The Ambassadors By Henry James Book 2: Chapter I

But it was as if, while her energetic image still held him, her enquiry fell short. "Mrs. Newsome," he wished further to explain, "hasn't moreover your courage on the question of contact. If she had come it would have been to see the person herself."

"The woman? Ah but that's courage."

"No — it's exaltation, which is a very different thing. Courage," he, however, accommodatingly threw out, "is what YOU have."

She shook her head. "You say that only to patch me up — to cover the nudity of my want of exaltation. I've neither the one nor the other. I've mere battered indifference. I see that what you mean," Miss Gostrey pursued, "is that if your friend HAD come she would take great views, and the great views, to put it simply, would be too much for her."

Strether looked amused at her notion of the simple, but he adopted her formula. "Everything's too much for her."

"Ah then such a service as this of yours — "

"Is more for her than anything else? Yes — far more. But so long as it isn't too much for ME — !"

"Her condition doesn't matter? Surely not; we leave her condition out; we take it, that is, for granted. I see it, her condition, as behind and beneath you; yet at the same time I see it as bearing you up."

"Oh it does bear me up!" Strether laughed.

"Well then as yours bears ME nothing more's needed." With which she put again her question. "Has Mrs. Newsome money?"

This time he heeded. "Oh plenty. That's the root of the evil. There's money, to very large amounts, in the concern. Chad has had the free use of a great deal. But if he'll pull himself together and come home, all the same, he'll find his account in it."

She had listened with all her interest. "And I hope to goodness you'll find yours!"

"He'll take up his definite material reward," said Strether without acknowledgement of this. "He's at the parting of the ways. He can come into the business now — he can't come later."

"Is there a business?"

"Lord, yes — a big brave bouncing business. A roaring trade."

"A great shop?"

"Yes — a workshop; a great production, a great industry. The concern's a manufacture — and a manufacture that, if it's only properly looked after, may well be on the way to become a monopoly. It's a little thing they make — make better, it appears, than other people can, or than other people, at any rate, do. Mr. Newsome, being a man of ideas, at least in that particular line," Strether explained, "put them on it with great effect, and gave the place altogether, in his time, an immense lift."

"It's a place in itself?"

"Well, quite a number of buildings; almost a little industrial colony. But above all it's a thing. The article produced."

"And what IS the article produced?"

Strether looked about him as in slight reluctance to say; then the curtain, which he saw about to rise, came to his aid. "I'll tell you next time." But when the next time came he only said he'd tell her later on — after they should have left the theatre; for she had immediately reverted to their topic, and even for himself the picture of the stage was now overlaid with another image. His postponements, however, made her wonder — wonder if the article referred to were anything bad. And she explained that she meant improper or ridiculous or wrong. But Strether, so far as that went, could satisfy her. "Unmentionable? Oh no, we constantly talk of it; we are quite familiar and brazen about it. Only, as a small, trivial, rather ridiculous object of the commonest domestic use, it's just wanting in-what shall I say? Well, dignity, or the least approach to distinction. Right here therefore, with everything about us so grand — !" In short he shrank.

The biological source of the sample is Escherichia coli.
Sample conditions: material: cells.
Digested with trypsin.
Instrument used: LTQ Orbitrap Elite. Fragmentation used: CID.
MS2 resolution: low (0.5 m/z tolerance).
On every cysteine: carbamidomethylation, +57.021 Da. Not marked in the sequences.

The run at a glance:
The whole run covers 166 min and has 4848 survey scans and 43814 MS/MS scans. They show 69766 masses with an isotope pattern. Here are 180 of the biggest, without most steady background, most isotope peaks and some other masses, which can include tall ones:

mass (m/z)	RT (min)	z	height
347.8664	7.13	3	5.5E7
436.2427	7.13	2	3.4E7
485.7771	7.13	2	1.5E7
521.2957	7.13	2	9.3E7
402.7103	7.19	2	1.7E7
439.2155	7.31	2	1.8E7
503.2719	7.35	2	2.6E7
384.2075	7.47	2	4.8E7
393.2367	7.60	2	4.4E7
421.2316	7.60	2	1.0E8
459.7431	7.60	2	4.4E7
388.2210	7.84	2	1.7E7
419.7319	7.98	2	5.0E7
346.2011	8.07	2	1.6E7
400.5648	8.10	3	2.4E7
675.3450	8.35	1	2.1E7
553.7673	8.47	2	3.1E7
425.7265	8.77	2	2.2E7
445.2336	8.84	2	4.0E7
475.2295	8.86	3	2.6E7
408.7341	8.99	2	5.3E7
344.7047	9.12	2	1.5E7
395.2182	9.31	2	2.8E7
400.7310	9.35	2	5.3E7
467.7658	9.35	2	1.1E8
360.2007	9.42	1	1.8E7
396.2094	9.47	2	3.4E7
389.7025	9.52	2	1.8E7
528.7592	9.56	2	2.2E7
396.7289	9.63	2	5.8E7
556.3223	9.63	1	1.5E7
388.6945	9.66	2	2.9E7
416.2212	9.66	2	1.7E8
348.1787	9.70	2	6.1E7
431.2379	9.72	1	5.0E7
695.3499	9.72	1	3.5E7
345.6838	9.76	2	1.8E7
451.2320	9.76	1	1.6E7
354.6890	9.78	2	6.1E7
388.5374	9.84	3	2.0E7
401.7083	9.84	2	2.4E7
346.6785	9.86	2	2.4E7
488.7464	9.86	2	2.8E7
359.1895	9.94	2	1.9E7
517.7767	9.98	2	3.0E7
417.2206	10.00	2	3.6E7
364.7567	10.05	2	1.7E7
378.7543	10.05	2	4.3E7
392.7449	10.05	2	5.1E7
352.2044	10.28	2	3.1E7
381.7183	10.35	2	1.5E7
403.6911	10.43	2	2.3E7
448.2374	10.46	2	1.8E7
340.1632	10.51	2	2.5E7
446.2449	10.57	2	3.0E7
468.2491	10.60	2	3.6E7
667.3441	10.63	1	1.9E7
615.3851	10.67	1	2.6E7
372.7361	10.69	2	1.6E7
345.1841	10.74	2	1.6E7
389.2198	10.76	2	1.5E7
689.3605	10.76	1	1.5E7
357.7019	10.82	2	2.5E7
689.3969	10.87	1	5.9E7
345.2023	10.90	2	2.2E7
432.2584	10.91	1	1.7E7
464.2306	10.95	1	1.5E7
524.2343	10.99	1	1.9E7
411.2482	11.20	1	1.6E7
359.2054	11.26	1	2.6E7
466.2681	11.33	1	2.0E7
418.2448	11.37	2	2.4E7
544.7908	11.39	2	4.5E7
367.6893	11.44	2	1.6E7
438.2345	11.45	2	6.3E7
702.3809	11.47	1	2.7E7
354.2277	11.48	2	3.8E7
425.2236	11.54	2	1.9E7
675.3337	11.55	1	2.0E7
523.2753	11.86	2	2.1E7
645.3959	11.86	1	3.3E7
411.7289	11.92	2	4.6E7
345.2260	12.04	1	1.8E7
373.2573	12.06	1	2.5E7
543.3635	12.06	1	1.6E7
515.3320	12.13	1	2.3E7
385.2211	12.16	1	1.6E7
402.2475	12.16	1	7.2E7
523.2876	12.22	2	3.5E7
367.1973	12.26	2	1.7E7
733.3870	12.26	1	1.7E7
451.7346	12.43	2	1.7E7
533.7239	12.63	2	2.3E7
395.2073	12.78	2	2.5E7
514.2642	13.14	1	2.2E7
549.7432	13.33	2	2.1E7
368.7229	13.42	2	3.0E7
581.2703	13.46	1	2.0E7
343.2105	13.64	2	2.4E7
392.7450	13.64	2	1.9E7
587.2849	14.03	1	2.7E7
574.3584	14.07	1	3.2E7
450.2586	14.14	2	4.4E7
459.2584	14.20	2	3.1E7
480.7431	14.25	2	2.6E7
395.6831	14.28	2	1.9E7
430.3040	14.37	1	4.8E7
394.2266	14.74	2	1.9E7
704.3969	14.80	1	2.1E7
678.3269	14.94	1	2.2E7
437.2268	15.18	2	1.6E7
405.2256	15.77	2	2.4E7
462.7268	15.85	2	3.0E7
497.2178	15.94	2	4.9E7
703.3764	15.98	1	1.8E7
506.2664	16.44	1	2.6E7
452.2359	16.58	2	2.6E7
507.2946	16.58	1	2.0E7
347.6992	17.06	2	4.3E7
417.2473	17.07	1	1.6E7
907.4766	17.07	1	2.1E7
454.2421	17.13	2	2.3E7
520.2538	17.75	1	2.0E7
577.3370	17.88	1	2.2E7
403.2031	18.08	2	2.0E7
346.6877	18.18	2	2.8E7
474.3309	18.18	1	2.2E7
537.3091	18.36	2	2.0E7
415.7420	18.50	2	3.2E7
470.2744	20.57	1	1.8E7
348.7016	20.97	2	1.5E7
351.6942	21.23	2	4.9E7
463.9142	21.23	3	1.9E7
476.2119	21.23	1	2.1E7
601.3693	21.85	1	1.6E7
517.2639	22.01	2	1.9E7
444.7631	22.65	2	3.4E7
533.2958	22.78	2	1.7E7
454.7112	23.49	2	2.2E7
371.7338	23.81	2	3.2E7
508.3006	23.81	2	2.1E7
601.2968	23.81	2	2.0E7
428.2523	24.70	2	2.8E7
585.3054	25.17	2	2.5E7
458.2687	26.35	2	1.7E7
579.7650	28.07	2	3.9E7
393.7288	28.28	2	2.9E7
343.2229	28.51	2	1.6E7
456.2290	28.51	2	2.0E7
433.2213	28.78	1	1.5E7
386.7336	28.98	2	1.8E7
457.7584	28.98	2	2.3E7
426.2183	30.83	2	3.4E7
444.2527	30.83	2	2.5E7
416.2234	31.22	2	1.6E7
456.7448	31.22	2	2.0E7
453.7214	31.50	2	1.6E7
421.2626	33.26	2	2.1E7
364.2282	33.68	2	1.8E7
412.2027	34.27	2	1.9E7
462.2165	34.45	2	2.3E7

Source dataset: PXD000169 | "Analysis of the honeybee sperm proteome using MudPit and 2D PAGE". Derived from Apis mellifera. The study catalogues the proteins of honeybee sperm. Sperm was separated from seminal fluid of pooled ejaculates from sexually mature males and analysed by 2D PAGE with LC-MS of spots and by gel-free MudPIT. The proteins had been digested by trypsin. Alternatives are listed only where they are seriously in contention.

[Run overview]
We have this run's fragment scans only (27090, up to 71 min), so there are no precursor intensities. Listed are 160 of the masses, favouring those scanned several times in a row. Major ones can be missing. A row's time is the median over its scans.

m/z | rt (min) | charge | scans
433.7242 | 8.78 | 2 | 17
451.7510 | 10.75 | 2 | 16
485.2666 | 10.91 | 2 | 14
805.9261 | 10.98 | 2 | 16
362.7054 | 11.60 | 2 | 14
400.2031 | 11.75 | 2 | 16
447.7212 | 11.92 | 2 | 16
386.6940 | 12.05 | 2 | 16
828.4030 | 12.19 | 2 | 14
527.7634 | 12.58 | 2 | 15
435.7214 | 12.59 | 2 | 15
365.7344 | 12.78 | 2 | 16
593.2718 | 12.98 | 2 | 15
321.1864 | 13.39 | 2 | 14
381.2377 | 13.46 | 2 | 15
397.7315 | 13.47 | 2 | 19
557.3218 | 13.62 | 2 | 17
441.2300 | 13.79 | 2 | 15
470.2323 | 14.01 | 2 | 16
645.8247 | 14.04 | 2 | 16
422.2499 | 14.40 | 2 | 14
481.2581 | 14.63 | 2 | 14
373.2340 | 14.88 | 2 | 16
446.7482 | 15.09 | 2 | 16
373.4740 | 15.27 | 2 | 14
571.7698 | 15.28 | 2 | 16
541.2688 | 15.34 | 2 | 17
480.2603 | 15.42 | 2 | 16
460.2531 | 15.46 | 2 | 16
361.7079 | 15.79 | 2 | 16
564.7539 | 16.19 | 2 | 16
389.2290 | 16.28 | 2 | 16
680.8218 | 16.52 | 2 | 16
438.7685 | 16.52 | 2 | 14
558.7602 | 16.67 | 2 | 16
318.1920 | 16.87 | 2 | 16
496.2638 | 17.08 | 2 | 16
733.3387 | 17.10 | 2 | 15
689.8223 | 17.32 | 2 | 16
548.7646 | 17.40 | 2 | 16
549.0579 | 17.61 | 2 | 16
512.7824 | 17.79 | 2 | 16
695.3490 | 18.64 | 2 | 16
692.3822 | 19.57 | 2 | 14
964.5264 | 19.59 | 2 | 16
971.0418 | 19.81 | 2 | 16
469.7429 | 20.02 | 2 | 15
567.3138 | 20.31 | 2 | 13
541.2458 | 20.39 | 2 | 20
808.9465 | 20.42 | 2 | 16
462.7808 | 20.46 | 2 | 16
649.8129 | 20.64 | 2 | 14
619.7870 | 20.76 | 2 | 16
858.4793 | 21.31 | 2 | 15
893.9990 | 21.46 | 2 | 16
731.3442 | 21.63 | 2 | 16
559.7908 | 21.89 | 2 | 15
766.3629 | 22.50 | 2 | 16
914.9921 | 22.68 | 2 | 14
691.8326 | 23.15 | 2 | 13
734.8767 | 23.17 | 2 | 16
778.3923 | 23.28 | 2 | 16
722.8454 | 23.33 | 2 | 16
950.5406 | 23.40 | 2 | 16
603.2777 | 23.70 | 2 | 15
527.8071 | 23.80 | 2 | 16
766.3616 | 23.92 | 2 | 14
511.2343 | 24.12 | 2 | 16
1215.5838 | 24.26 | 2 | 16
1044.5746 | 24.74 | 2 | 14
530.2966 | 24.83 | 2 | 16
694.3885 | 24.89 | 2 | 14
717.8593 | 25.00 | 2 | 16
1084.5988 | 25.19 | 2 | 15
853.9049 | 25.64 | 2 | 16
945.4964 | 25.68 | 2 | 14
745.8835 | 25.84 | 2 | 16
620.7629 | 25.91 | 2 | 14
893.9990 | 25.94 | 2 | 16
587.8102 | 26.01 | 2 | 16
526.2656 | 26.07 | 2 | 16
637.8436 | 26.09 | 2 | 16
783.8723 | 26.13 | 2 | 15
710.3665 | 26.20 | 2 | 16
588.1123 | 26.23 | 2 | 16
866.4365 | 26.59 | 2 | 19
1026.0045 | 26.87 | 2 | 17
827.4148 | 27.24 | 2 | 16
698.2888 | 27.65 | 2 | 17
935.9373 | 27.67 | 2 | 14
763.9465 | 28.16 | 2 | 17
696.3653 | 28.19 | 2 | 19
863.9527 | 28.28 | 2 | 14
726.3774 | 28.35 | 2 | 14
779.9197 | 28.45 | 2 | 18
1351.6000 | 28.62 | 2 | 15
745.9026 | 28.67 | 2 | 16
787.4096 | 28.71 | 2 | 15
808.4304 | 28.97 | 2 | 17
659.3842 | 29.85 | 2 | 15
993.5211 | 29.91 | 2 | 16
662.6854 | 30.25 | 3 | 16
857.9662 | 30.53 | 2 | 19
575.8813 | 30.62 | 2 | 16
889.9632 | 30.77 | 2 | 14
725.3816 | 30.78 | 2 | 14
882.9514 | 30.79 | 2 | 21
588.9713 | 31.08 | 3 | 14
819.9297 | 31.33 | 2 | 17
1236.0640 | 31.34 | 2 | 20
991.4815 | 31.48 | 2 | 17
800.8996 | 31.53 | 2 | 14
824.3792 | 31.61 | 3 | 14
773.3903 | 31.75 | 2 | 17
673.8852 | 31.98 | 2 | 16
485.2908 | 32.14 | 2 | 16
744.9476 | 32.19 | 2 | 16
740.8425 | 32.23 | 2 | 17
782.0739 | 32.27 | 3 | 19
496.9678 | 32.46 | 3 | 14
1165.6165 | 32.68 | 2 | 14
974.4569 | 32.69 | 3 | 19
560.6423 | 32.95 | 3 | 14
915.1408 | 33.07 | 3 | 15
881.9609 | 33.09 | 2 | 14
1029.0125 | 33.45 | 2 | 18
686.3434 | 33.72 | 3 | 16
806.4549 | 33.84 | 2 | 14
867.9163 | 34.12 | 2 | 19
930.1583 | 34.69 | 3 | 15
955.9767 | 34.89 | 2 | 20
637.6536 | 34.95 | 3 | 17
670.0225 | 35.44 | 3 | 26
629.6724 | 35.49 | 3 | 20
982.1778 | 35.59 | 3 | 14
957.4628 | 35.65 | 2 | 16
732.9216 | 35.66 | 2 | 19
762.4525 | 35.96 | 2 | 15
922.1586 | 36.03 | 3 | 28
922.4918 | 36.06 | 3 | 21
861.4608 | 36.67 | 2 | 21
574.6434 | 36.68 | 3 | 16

"It's a false note?"

"Sadly. It's vulgar."

"But surely not vulgarer than this." Then on his wondering as she herself had done: "Than everything about us." She seemed a trifle irritated. "What do you take this for?"

"Why for — comparatively — divine!"

"This dreadful London theatre? It's impossible, if you really want to know."

"Oh then," laughed Strether, "I DON'T really want to know!"

It made between them a pause, which she, however, still fascinated by the mystery of the production at Woollett, presently broke. "'Rather ridiculous'? Clothes-pins? Saleratus? Shoe-polish?"

It brought him round. "No — you don't even 'burn.' I don't think, you know, you'll guess it."

"How then can I judge how vulgar it is?"

"You'll judge when I do tell you" — and he persuaded her to patience. But it may even now frankly be mentioned that he in the sequel never WAS to tell her. He actually never did so, and it moreover oddly occurred that by the law, within her, of the incalculable, her desire for the information dropped and her attitude to the question converted itself into a positive cultivation of ignorance. In ignorance she could humour her fancy, and that proved a useful freedom. She could treat the little nameless object as indeed unnameable — she could make their abstention enormously definite. There might indeed have been for Strether the portent of this in what she next said.

"Is it perhaps then because it's so bad — because your industry as you call it, IS so vulgar — that Mr. Chad won't come back? Does he feel the taint? Is he staying away not to be mixed up in it?"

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